Well, that’s what I reckoned anyway. So I got brave and put it to the test.
Fresh and local skincare kits
Just like the pre-prepared meal options which just need the final stages to be done at home to create a nourishing, made-it-myself meal, Field Fresh Skincare kits have all ingredients gathered, weighed and prepared so just the final steps of heating and combining can be done at home. And your own fresh, natural and nourishing skincare is easy to achieve.
How have people reacted to fresh skincare kits?
Well, I admit, when these first launched in 2015 it took people some time to get their head around them. I would make up tester pots of the creams and balms, which people loved. Then I’d show them the kit that would enable them to make their own … And listened to the various responses of ‘couldn’t you make it for me?’ and ‘I haven’t got time to do that’ or ‘I don’t trust myself to get it right’.
So I listened and adjusted. I will make up the pots for you fresh-to-order, no problem.
But I’ve stuck with my beliefs about benefits of kits and the joy of being able to blend it yourself and get hands on with ingredients. Why? It’s not stubbornness, it’s ethos. My approach is about enabling and empowerment. I don’t want to provide items to fuel consumerism, I want to make it possible for people to have the confidence to produce their own freshly prepared skincare. Just like others have made it simple for us to have freshly prepared food at home.
Trends are all about the future
Of course you don’t take a new concept like this to market and adjust norms and behaviours overnight. Any student of marketing will understand the curve from Innovators to Early Adopters to Mass Market. And I did have my 2.5% of Innovators – the people who would see what I was doing and get very excited about being able to blend their own.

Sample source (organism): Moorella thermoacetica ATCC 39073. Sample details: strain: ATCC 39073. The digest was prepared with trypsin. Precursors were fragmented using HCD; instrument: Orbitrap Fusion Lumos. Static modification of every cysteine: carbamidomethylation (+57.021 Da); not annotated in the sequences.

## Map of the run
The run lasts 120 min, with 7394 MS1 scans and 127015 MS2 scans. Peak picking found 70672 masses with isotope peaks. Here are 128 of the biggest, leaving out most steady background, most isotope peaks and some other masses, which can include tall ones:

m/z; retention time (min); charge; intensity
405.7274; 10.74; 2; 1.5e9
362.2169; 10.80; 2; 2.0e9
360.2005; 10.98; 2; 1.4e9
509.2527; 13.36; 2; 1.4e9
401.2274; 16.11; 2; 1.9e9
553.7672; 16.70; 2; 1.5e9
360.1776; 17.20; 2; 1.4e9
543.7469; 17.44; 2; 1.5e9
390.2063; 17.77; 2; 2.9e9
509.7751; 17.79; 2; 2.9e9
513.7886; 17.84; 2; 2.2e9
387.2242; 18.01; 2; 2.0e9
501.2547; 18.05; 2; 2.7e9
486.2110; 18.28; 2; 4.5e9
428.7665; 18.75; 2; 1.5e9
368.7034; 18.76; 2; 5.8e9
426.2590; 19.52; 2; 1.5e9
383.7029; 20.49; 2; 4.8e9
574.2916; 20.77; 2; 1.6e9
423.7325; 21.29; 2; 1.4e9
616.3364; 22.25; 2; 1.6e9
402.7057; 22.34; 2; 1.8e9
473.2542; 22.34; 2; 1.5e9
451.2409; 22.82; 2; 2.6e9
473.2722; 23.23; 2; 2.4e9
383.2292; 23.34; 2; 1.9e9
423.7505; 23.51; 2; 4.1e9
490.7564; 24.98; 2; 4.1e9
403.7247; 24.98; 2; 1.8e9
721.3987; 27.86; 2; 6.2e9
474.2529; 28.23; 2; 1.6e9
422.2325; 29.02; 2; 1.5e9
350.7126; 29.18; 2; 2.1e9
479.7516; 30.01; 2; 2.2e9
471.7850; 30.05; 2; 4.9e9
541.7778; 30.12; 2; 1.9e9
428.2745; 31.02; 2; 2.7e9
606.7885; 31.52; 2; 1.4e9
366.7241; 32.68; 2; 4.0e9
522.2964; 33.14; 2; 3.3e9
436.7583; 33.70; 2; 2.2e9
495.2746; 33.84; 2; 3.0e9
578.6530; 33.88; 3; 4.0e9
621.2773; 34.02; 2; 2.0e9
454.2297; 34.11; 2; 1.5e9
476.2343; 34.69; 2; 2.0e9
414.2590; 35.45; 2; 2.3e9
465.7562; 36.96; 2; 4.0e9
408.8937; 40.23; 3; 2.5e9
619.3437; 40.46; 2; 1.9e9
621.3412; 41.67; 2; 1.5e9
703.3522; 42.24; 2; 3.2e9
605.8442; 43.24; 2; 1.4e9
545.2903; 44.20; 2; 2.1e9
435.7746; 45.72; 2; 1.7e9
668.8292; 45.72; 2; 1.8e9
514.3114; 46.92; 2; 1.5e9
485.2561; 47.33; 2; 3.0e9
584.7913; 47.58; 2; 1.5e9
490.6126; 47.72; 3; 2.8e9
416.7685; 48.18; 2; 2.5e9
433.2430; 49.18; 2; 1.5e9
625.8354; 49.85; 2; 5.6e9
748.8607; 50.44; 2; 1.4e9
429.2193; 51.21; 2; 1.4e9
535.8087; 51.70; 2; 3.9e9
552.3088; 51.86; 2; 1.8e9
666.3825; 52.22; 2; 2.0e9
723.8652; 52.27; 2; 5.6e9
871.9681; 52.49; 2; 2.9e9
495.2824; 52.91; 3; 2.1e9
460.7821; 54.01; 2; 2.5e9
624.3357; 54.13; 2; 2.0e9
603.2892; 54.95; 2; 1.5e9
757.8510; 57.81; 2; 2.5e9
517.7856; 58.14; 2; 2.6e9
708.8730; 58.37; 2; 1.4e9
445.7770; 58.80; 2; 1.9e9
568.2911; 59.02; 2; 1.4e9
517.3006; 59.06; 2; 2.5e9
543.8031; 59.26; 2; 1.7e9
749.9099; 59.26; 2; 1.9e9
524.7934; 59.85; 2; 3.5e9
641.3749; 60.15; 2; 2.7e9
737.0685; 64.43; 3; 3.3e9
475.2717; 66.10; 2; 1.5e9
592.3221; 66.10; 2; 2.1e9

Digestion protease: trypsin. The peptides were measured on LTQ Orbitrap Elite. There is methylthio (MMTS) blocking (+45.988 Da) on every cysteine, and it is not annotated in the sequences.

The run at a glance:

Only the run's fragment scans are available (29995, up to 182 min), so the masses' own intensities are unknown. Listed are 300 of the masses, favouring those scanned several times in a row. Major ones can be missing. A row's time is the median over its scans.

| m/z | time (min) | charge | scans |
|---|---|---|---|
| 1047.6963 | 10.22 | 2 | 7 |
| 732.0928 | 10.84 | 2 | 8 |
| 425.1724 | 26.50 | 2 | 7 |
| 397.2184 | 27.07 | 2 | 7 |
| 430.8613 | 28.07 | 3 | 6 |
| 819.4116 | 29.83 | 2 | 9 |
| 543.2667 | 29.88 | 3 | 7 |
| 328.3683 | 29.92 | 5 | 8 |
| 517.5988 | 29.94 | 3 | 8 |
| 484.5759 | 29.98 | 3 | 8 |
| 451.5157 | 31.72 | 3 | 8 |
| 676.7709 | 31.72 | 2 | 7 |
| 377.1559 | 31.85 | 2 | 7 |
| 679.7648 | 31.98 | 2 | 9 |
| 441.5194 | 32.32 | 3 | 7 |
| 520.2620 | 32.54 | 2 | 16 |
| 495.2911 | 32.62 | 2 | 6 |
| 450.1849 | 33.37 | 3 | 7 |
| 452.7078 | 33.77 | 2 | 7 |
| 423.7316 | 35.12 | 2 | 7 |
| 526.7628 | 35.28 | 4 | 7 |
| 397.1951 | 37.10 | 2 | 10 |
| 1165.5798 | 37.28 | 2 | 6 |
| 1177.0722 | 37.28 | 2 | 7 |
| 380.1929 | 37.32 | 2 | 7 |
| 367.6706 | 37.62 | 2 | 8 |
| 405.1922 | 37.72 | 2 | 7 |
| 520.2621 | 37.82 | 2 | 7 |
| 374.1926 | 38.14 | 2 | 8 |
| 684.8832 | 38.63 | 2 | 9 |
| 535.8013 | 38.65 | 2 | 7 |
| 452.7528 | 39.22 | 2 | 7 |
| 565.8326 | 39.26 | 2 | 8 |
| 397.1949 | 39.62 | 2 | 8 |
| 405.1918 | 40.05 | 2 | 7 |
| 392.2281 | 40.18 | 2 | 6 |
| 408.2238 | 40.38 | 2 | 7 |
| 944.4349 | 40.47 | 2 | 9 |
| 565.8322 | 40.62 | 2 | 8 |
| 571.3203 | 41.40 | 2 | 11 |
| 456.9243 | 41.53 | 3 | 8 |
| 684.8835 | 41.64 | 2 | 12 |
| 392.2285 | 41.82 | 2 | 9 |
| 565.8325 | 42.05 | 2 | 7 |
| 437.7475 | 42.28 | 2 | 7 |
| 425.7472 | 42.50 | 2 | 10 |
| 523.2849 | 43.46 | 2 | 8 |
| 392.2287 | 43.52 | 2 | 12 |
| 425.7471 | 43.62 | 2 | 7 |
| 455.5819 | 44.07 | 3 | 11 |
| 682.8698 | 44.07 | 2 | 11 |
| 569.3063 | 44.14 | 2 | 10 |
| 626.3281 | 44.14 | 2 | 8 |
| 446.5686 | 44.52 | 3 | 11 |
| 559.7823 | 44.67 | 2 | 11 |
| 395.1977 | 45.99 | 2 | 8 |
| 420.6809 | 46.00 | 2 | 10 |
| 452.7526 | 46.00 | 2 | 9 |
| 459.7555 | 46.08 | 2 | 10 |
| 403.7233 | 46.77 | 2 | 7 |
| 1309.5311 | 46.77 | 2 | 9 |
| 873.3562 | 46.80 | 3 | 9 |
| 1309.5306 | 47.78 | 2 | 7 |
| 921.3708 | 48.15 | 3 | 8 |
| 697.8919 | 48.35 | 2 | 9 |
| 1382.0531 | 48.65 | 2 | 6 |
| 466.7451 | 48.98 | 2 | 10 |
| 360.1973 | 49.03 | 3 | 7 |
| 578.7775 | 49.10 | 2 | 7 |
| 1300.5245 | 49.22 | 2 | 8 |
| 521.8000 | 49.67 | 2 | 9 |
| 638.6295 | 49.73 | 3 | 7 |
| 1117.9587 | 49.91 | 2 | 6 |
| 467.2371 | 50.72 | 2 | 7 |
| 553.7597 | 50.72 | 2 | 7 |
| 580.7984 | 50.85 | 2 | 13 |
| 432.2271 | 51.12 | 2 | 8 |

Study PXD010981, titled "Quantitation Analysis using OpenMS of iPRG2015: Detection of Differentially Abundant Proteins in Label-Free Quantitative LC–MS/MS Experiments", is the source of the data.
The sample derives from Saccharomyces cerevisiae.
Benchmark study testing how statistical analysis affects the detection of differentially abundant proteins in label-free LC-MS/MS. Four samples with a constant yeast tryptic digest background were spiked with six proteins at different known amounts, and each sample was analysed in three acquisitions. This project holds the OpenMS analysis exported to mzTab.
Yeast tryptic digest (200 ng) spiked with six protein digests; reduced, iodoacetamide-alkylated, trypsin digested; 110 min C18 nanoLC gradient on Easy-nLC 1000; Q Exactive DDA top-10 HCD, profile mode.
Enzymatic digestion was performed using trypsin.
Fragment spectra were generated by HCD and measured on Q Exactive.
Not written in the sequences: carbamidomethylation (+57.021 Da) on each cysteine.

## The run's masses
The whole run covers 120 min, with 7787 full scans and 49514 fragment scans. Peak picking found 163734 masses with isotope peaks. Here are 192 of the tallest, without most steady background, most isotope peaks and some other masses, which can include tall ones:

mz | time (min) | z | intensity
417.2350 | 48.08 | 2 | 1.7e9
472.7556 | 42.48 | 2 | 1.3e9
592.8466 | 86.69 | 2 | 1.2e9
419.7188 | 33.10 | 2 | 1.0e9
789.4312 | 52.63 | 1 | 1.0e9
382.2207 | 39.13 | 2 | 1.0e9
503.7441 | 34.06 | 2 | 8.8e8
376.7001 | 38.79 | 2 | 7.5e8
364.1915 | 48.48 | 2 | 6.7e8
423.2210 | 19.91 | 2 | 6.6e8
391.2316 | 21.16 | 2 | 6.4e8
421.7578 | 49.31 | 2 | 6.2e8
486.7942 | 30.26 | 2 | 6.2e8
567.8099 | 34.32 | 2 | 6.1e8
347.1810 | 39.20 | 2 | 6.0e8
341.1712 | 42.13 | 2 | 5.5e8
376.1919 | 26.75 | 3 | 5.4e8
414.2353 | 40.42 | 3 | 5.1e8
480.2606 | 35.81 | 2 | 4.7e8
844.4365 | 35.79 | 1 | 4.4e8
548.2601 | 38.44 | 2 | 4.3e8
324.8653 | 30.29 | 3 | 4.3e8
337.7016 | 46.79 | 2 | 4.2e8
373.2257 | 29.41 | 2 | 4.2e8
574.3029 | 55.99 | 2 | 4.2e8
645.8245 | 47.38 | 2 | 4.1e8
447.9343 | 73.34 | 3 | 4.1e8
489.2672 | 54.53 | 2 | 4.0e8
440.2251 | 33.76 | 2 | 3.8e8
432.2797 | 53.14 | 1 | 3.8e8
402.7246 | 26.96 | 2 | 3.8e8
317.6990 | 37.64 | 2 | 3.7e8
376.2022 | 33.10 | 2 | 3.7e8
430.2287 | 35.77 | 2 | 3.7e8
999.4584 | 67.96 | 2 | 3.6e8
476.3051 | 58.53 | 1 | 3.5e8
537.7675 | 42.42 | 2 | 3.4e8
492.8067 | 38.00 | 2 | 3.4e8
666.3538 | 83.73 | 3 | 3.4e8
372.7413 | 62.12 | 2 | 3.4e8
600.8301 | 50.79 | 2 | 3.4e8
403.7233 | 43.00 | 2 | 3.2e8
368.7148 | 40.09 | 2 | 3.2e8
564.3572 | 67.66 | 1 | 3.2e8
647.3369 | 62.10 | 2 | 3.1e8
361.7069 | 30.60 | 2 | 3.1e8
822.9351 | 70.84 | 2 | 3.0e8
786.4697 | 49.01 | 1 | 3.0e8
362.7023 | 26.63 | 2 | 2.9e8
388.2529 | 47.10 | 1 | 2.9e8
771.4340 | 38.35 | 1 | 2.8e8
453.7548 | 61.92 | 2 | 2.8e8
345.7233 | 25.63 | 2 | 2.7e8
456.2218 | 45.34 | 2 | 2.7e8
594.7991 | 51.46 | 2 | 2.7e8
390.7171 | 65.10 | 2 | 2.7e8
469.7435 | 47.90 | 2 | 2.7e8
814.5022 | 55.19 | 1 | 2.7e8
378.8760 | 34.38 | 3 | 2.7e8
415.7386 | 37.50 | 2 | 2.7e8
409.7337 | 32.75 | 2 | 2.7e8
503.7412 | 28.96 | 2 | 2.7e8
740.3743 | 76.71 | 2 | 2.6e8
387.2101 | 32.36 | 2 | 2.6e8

And now, a couple of years on, I feel securely into the Early Adopter phase. I reckon now it’s about 3 out of every 4 people that I show the kits to who get excited and want to have a go. Though I know these are self-selecting people who have chosen to take an interest, so we’re definitely not at mass market yet. But the trends are all aligning.
Skincare trends for 2019
I never lose my curiosity in looking forward and anticipating ‘what next?’, so the annual future trend reports are a treat!
For a while terms like #cleanbeauty have been trending, and this continues to build. I’m also seeing much more conversation around #personalisedbeauty – a desire to have skincare matched perfectly to your skin’s needs. While there are technological advances that are enabling this, blend-it-yourself has the potential to meet this need in a more down-to-earth way.
Of course the widespread concern about plastic is morphing into a bigger conversation about waste and consumption, the choices we make. In the world of skincare this is emerging as a sub-zero-waste trend which blend-it-yourself plays to beautifully by producing just the amount we need, using sustainable ingredients, minimising skincare miles and reusing or eliminating packaging.
Do food trends still enable us to look further ahead with skincare?
Back to my original premise – are food trends still a predictor of skincare trends?
Let’s take the recently published Mintel report on food and drink trends for 2019 as a case study. In this they identify 3 global innovation trends:
Evergreen consumption: a circular view of sustainability that spans the entire product lifecycle and requires action from suppliers to consumers.
Through the ages: building on today’s dialogue about wellness and transition into more solutions for healthy ageing.
Elevated convenience: matching the premium expectations of consumers in the on-demand age, convenience food and drink will get an upgrade.
What I see here is that we’ve come full circle. Now, it’s not food and drink trends informing skincare, but the other way round. And this is acknowledged by Jenny Zegler, associate director, Mintel Food and Drink who says ‘Expect to also see food and drink manufacturers look to the beauty and personal care industry for inspiration for healthy ageing product development’.
The worlds of food and skincare merge further.
Enduring messages that resonate
Providing further proof from my in-market experience: You won’t be surprised to know, given what the research predicted, that when I tell people the ingredients in Field Fresh Skincare kits are all selected from plants that grow locally to us and that by blending yourself you get absolutely fresh skincare, they nod roundly in agreement, needing no explanation as to why this is a good thing. It’s natural.